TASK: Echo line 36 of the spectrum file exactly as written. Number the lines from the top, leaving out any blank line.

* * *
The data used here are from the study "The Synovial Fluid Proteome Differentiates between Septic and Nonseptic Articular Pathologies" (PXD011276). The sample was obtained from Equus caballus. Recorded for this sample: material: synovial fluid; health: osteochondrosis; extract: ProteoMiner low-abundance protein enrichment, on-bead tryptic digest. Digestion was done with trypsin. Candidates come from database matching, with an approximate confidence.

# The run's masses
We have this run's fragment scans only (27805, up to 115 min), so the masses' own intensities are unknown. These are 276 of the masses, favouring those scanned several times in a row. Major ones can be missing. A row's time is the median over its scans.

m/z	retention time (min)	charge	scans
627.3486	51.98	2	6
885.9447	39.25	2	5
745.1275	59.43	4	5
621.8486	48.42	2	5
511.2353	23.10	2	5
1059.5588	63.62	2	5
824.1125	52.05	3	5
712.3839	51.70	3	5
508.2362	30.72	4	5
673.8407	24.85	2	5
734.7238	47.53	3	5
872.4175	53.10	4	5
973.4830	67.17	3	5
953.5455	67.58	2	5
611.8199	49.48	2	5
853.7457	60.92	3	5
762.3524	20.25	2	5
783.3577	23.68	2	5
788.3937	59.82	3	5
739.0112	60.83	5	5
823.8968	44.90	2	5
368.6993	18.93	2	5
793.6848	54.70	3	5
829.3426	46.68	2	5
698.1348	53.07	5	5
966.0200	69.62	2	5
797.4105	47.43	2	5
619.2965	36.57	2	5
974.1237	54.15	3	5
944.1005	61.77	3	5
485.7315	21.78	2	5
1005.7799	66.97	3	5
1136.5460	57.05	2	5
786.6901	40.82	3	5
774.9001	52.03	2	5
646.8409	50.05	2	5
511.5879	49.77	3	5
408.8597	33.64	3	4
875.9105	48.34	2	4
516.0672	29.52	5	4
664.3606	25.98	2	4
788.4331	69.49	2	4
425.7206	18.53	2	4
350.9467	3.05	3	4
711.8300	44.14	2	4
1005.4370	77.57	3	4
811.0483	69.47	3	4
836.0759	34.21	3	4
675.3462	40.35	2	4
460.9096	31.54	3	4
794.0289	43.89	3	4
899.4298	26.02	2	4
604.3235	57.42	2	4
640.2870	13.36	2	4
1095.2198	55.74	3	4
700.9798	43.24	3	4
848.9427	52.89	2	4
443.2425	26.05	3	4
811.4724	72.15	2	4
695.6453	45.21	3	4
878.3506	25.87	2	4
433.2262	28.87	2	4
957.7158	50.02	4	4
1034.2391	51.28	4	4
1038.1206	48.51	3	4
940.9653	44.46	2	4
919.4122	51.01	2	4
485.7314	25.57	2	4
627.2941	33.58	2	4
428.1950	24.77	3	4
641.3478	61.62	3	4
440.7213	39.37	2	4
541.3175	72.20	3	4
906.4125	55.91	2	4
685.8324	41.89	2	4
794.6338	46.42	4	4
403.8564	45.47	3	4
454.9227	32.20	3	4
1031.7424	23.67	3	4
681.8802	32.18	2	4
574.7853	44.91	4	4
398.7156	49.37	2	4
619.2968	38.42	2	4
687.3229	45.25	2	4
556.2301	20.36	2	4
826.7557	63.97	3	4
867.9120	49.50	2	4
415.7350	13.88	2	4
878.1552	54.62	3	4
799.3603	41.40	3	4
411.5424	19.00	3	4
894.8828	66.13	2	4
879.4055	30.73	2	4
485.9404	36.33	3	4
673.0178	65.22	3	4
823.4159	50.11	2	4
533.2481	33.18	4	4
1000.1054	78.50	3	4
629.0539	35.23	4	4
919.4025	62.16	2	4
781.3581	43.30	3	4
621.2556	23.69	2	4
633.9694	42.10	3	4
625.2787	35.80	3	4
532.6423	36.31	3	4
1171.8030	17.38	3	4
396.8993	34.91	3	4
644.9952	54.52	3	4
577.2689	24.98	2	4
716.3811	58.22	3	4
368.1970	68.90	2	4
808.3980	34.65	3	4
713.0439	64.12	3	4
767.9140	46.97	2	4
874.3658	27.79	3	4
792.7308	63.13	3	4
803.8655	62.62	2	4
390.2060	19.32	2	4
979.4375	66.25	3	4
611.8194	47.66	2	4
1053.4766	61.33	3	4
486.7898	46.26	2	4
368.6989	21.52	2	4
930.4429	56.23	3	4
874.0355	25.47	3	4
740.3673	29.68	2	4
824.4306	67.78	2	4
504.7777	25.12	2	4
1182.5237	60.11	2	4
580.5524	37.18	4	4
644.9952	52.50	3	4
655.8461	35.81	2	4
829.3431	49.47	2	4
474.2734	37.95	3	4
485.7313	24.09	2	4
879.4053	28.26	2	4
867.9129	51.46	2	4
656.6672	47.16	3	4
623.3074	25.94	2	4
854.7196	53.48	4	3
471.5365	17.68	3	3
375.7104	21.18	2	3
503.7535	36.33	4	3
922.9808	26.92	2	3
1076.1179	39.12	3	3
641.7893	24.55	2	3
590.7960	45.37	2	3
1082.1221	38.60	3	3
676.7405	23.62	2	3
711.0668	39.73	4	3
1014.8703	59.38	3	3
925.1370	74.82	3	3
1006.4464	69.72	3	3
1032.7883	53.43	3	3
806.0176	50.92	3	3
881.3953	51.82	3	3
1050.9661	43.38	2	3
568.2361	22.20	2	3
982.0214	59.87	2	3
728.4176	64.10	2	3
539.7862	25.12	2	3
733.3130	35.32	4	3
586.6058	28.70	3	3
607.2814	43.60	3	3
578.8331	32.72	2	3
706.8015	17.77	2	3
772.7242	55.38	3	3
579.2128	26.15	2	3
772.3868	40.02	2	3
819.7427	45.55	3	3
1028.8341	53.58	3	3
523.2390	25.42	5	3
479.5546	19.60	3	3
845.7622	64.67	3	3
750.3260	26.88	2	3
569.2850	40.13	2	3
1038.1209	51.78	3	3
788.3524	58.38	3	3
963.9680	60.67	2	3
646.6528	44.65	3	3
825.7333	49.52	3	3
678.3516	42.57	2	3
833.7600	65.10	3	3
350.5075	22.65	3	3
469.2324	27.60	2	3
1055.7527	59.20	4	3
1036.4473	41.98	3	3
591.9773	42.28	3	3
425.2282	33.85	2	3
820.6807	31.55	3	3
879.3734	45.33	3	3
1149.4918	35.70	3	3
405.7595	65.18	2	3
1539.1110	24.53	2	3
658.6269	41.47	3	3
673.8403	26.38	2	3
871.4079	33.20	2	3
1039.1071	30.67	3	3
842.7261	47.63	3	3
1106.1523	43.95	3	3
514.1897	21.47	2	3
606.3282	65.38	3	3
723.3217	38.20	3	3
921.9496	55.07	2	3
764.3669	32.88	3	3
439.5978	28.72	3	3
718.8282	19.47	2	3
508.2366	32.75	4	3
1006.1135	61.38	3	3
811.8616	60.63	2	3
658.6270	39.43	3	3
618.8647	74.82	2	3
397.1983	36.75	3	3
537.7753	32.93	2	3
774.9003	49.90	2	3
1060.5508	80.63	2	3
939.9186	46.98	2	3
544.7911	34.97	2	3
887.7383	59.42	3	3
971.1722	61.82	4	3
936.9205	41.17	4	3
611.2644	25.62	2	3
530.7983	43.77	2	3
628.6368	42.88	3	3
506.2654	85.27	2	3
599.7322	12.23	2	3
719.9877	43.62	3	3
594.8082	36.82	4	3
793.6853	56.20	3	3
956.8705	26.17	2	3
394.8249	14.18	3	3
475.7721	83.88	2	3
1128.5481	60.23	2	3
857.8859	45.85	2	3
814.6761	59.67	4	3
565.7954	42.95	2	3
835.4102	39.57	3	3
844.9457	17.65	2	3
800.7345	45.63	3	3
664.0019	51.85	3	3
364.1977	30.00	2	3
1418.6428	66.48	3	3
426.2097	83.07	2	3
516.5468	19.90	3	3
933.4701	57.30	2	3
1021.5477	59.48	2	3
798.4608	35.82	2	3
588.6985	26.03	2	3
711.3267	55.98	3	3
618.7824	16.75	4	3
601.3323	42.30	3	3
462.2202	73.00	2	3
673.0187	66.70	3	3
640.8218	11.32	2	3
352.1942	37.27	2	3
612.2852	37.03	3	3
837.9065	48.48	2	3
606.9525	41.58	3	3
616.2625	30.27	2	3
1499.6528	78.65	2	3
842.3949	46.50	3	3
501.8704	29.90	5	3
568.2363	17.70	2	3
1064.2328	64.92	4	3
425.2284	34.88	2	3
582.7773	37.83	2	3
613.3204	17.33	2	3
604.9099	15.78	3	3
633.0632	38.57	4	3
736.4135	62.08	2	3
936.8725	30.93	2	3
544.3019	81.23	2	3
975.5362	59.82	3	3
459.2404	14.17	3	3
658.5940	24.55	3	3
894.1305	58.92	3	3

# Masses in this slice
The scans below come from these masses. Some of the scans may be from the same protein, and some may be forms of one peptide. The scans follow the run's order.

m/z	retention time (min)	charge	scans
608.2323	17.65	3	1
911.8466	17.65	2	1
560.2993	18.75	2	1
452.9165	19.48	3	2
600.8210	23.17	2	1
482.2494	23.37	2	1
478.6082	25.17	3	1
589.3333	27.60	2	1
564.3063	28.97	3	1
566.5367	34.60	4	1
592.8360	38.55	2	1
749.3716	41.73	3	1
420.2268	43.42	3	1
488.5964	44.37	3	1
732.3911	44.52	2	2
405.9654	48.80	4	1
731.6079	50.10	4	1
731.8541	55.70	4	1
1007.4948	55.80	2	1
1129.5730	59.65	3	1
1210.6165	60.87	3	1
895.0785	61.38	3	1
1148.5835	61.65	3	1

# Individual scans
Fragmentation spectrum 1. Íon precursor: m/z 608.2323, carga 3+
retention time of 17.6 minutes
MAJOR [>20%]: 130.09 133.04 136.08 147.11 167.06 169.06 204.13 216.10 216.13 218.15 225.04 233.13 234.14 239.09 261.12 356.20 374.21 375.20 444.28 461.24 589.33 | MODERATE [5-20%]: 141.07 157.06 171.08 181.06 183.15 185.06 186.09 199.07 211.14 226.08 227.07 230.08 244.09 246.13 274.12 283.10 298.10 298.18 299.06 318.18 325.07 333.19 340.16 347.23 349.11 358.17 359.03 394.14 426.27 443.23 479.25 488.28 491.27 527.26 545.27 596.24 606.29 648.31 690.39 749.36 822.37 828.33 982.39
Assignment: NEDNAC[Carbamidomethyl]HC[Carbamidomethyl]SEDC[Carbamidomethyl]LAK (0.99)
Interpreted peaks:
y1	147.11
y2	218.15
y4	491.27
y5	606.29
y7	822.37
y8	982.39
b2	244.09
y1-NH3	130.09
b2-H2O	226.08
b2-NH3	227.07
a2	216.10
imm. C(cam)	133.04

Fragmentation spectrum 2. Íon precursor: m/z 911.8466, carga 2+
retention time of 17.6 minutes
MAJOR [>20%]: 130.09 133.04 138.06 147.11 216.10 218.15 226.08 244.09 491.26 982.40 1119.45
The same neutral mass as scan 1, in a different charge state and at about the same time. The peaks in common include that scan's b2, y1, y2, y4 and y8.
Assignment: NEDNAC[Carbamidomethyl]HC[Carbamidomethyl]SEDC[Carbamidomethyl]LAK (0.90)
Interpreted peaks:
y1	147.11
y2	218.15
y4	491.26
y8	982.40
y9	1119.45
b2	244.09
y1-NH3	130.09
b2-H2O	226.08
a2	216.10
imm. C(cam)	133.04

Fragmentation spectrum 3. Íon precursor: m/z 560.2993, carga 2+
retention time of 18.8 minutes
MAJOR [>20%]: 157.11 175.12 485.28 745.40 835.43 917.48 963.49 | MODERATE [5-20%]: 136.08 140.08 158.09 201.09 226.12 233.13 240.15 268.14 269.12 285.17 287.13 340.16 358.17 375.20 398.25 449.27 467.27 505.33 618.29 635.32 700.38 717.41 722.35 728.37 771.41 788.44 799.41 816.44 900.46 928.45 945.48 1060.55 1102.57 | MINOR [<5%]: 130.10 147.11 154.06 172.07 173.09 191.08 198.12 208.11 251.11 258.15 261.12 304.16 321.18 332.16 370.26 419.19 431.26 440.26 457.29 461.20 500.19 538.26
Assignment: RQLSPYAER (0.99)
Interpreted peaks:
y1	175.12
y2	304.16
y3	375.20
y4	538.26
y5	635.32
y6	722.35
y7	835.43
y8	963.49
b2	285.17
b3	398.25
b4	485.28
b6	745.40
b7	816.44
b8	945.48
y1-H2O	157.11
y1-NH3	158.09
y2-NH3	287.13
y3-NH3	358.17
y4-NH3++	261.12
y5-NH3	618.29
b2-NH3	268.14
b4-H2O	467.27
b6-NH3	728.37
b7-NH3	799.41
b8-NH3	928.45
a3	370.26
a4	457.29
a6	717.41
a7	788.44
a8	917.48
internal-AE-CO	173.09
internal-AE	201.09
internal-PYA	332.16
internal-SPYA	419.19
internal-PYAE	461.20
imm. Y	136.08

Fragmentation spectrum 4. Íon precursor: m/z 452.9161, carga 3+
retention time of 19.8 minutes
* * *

1005.7799	66.97	3	5